Imagine a scenario where you need to build an e-Commerce application using microservices. You may have microservices for Customers, Orders, Products, Shopping carts, etc. The microservices expose APIs to be used by the frontend.
However, the data returned to the frontend by the Microservices may not be formatted or filtered according to the exact way the frontend needs to represent them.
In that case, the frontend needs to have some logic on its own to re-format these data. Having such logic in the frontend will use up more browser resources.
In a situation like this, we can use a BFF…
In this article, I will share my experience of using Parcel and compare it with WebPack.
Before we dive in, let me give a small spoiler about why Parcel was attractive to me.
Parcel requires zero configurations to get it up and running as opposed to other bundlers…
A Monorepo is a single repository where you store all the code that belongs to a project. For example, a Monorepo will include the website code and mobile app code in one place. However, it differs from a monolithic application as the modules are placed with clear boundaries within the repository.
And, for anyone starting with Monorepos, proper tooling is the key to avoid known pitfalls. So let’s take a look at some of these tools to find the best for your use case.
WebSockets are used for real-time communication between the browser and a server. These communications are bi-directional. Therefore it fits low latency applications such as chat, real-time multiplayer gaming, in-app notifications.
If you are new to WebSockets, I suggest you look at the below article I’ve written to understand better how it works.
However, in this article, I will be looking at 4 key patterns when using WebSockets in practice.
When a WebSocket connection is open between a client and a server, it is considered a full-duplex…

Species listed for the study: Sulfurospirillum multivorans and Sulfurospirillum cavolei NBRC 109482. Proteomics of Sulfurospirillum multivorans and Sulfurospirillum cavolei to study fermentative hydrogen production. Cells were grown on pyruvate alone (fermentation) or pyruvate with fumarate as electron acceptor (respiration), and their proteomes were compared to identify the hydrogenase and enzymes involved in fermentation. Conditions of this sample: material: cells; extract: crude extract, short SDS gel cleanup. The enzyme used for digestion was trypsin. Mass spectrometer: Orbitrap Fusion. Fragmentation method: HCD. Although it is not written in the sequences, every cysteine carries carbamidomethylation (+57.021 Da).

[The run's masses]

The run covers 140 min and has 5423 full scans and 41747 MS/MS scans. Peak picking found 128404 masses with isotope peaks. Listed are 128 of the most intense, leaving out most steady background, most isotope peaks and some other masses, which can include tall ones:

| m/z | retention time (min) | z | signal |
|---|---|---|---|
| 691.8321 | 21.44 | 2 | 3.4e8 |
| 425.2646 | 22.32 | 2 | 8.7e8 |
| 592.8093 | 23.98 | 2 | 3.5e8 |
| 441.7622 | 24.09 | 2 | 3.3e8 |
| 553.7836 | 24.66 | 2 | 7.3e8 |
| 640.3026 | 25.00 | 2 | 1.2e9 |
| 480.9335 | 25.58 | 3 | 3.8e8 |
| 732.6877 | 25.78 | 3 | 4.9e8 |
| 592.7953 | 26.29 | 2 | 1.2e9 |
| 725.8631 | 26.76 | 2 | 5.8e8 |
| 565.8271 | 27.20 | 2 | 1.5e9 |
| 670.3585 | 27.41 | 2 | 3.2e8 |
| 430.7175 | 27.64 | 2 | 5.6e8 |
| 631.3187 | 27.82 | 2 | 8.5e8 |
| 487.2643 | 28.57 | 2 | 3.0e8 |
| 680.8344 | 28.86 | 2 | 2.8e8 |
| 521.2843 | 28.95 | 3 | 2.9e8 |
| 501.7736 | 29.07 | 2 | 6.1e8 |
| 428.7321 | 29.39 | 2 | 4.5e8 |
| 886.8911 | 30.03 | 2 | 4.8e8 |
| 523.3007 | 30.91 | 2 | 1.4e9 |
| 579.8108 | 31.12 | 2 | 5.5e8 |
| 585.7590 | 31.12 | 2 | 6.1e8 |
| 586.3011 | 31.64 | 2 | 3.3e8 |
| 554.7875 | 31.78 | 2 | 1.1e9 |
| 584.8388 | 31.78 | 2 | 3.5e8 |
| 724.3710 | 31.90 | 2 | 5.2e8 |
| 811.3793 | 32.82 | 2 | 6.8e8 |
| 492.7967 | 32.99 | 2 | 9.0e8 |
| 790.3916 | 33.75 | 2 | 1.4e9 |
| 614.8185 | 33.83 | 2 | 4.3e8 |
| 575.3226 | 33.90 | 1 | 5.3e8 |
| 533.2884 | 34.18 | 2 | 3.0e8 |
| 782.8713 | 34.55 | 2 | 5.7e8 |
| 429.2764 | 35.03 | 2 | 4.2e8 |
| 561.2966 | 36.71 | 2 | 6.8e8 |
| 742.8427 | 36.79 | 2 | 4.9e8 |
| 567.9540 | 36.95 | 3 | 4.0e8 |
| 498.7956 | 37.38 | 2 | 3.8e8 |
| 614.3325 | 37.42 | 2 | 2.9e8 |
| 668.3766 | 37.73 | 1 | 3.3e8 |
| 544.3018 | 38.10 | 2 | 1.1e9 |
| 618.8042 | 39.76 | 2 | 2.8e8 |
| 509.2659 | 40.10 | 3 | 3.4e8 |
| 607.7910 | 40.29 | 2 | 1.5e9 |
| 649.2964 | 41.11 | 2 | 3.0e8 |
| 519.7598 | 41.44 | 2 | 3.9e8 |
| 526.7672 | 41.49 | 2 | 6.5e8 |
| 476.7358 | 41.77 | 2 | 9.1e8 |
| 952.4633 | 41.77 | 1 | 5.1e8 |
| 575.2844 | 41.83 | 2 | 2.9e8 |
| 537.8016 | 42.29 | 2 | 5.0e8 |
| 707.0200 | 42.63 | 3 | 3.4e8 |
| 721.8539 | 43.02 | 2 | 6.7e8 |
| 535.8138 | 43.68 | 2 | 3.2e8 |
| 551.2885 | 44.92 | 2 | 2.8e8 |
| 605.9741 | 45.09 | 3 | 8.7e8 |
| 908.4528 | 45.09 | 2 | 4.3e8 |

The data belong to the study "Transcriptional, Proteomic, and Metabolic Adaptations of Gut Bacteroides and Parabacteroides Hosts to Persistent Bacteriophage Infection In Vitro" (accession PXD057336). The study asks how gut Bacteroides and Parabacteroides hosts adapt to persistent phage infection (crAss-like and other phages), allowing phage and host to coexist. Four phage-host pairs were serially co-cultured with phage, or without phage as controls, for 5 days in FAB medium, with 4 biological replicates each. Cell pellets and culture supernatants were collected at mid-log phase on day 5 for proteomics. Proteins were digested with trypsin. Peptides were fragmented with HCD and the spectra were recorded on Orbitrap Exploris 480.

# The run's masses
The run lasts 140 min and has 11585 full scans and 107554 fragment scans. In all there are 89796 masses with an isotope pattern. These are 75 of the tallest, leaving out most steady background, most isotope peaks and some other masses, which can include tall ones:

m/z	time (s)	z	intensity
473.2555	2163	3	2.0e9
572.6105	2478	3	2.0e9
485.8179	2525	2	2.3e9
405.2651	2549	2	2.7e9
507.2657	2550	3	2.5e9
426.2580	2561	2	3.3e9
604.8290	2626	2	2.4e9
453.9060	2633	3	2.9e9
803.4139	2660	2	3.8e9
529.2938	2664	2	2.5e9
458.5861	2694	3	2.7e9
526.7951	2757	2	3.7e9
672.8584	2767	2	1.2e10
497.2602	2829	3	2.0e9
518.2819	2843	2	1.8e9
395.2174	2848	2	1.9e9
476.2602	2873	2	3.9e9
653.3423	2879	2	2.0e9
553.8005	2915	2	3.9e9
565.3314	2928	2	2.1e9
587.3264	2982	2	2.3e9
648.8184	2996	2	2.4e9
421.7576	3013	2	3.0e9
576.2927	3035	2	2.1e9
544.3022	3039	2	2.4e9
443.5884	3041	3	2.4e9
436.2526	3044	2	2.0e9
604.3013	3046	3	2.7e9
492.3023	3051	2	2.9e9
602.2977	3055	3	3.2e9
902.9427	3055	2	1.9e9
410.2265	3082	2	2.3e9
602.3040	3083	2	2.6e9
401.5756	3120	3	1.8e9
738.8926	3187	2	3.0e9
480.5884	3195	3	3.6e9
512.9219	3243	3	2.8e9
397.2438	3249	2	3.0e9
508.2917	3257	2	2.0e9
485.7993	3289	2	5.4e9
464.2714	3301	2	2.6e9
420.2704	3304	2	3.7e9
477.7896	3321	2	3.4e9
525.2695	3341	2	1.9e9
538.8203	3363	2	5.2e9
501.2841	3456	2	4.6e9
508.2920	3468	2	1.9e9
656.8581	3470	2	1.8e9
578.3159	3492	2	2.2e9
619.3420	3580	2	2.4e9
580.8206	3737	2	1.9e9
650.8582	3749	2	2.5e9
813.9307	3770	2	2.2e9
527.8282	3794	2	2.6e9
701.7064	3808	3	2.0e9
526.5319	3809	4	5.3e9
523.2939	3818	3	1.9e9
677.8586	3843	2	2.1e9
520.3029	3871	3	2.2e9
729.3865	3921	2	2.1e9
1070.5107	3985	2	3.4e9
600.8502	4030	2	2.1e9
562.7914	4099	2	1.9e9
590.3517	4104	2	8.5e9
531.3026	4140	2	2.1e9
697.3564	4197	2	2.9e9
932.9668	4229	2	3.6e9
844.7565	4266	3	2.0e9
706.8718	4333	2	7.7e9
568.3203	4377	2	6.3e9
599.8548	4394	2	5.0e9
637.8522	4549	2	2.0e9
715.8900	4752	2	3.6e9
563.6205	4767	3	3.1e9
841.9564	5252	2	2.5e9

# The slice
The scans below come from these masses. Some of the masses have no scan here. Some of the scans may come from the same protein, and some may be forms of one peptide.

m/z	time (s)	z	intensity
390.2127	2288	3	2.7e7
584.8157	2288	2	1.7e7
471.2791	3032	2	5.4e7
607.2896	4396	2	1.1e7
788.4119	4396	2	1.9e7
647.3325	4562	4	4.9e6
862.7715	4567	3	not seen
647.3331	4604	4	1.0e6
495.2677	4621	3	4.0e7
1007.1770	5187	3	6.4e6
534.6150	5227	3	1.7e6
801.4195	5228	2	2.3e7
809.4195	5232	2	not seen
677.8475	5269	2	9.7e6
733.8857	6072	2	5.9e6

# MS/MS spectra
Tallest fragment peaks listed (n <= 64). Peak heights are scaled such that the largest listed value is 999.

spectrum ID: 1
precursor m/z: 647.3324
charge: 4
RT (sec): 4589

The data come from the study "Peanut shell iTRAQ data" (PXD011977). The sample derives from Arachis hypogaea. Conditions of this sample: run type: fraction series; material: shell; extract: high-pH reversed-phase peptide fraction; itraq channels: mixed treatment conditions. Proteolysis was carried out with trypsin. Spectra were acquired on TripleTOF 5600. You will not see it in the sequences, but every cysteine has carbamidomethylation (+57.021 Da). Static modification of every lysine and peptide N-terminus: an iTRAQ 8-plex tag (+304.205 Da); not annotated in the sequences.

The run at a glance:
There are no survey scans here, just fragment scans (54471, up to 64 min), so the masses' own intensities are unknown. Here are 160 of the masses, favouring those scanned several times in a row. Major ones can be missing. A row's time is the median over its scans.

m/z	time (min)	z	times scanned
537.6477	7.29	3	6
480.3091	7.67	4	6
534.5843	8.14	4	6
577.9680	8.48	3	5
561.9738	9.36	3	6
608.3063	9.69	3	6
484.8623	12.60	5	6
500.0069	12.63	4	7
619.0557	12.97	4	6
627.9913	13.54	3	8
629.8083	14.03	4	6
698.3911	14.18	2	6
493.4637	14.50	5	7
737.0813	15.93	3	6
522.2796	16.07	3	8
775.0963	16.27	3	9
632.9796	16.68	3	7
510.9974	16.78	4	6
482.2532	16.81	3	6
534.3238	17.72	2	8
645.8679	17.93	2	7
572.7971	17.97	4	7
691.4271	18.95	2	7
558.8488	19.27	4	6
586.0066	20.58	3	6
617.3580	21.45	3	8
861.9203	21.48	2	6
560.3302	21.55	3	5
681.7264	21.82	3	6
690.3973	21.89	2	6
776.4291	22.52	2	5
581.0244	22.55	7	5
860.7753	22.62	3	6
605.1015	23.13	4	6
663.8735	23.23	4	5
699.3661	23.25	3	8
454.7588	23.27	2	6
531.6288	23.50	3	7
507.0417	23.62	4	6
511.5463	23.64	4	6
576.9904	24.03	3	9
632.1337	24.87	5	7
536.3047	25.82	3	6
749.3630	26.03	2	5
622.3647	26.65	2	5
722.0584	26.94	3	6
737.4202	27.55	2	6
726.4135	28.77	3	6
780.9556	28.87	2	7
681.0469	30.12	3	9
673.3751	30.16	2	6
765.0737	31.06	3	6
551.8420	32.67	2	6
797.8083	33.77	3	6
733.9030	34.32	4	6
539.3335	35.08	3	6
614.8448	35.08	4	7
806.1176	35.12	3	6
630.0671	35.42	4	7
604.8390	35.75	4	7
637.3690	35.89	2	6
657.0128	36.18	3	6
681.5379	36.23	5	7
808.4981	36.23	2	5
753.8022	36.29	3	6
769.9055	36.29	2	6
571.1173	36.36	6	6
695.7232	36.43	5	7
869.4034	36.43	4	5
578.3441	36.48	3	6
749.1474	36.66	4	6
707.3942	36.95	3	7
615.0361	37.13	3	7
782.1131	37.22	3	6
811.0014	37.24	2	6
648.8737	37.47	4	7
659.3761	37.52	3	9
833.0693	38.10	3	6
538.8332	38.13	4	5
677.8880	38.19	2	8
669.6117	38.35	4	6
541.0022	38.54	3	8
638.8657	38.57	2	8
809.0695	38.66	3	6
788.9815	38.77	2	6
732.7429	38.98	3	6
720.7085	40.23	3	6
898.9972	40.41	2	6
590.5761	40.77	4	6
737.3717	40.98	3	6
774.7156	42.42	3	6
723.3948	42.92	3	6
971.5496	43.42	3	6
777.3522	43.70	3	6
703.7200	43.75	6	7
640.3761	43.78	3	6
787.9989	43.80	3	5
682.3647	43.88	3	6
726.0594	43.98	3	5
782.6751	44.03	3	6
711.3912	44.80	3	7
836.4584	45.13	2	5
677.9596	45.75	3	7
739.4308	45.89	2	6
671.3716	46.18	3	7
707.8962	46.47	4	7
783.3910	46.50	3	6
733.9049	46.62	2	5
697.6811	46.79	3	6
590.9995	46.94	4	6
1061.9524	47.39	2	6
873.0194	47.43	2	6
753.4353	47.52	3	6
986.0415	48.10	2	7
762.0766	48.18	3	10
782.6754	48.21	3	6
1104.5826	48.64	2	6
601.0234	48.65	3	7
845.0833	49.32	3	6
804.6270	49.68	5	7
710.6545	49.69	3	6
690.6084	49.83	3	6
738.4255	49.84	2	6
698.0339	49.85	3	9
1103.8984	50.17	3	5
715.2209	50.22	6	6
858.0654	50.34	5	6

There are many types of software testing. Among these, one of the unique types of testing methods is Snapshot testing.
Snapshot tests assert that the current output is same as the output before.
The main difference between snapshot testing and functional/unit tests is, snapshot tests never assert the correct behavior of the application functionality but does an output comparison instead.
There are two types of tools that support frontend snapshot testing.
Tailwind CSS is an open-source utility-first CSS framework. It redefines the way you style applications by providing a variety of CSS classes.
Using Tailwind CSS, you can style your applications without a single custom class name or a stylesheet.
Furthermore, I found that it works exceptionally well with mobile applications based on React Native.
So, in this article, I’m going to discuss why Tailwind CSS is the best solution for React Native applications.
There are many Tailwind packages designed explicitly for React Native. …
Proper state management is vital for any React application. And still, Redux is dominating this space.
However, if you use Redux alone, you will feel a gap when using it for asynchronous operations.
And that’s where the Redux middleware comes into play. In this article, I will explore these middleware options in detail to understand their capabilities.
As you all know, state changes in the Redux store are performed by triggering the actions provided by the store.
The middleware that we use will intercept the action. It can also delay the actions if necessary, supporting asynchronous operations. And, once the…
The answer is obvious. It could lead to a severe security breach exposing sensitive data.
Therefore, we need to have safety measures to verify the integrity of these scripts to prevent it from happening. And one of the most popular solutions is Sub Resource Integrity (SRI) in modern browsers.
SRI is a security feature that allows browsers to check the resources they fetch. …
If you have been writing your front-end applications in React for a while, ask yourself this question:
Have I been writing clean React components in a readable and performant manner?
I believe that best practices to write a component may vary based on the application requirement. There are no clear-cut…
With microservices, a backend-for-frontend (aka BFF) is used as an interface for request handling, data manipulation, and formatting, etc. Having a BFF gives many advantages and a few disadvantages as well.
However, in order to achieve the highest potential of this pattern, you should know how to use this pattern correctly. In this article, I’ll focus on dos and don’ts when using the BFF pattern in practice.
Refer this article for more in-depth knowledge about what a BFF is.
Now that you have an idea about what a BFF is and when it should be used, let’s have a look…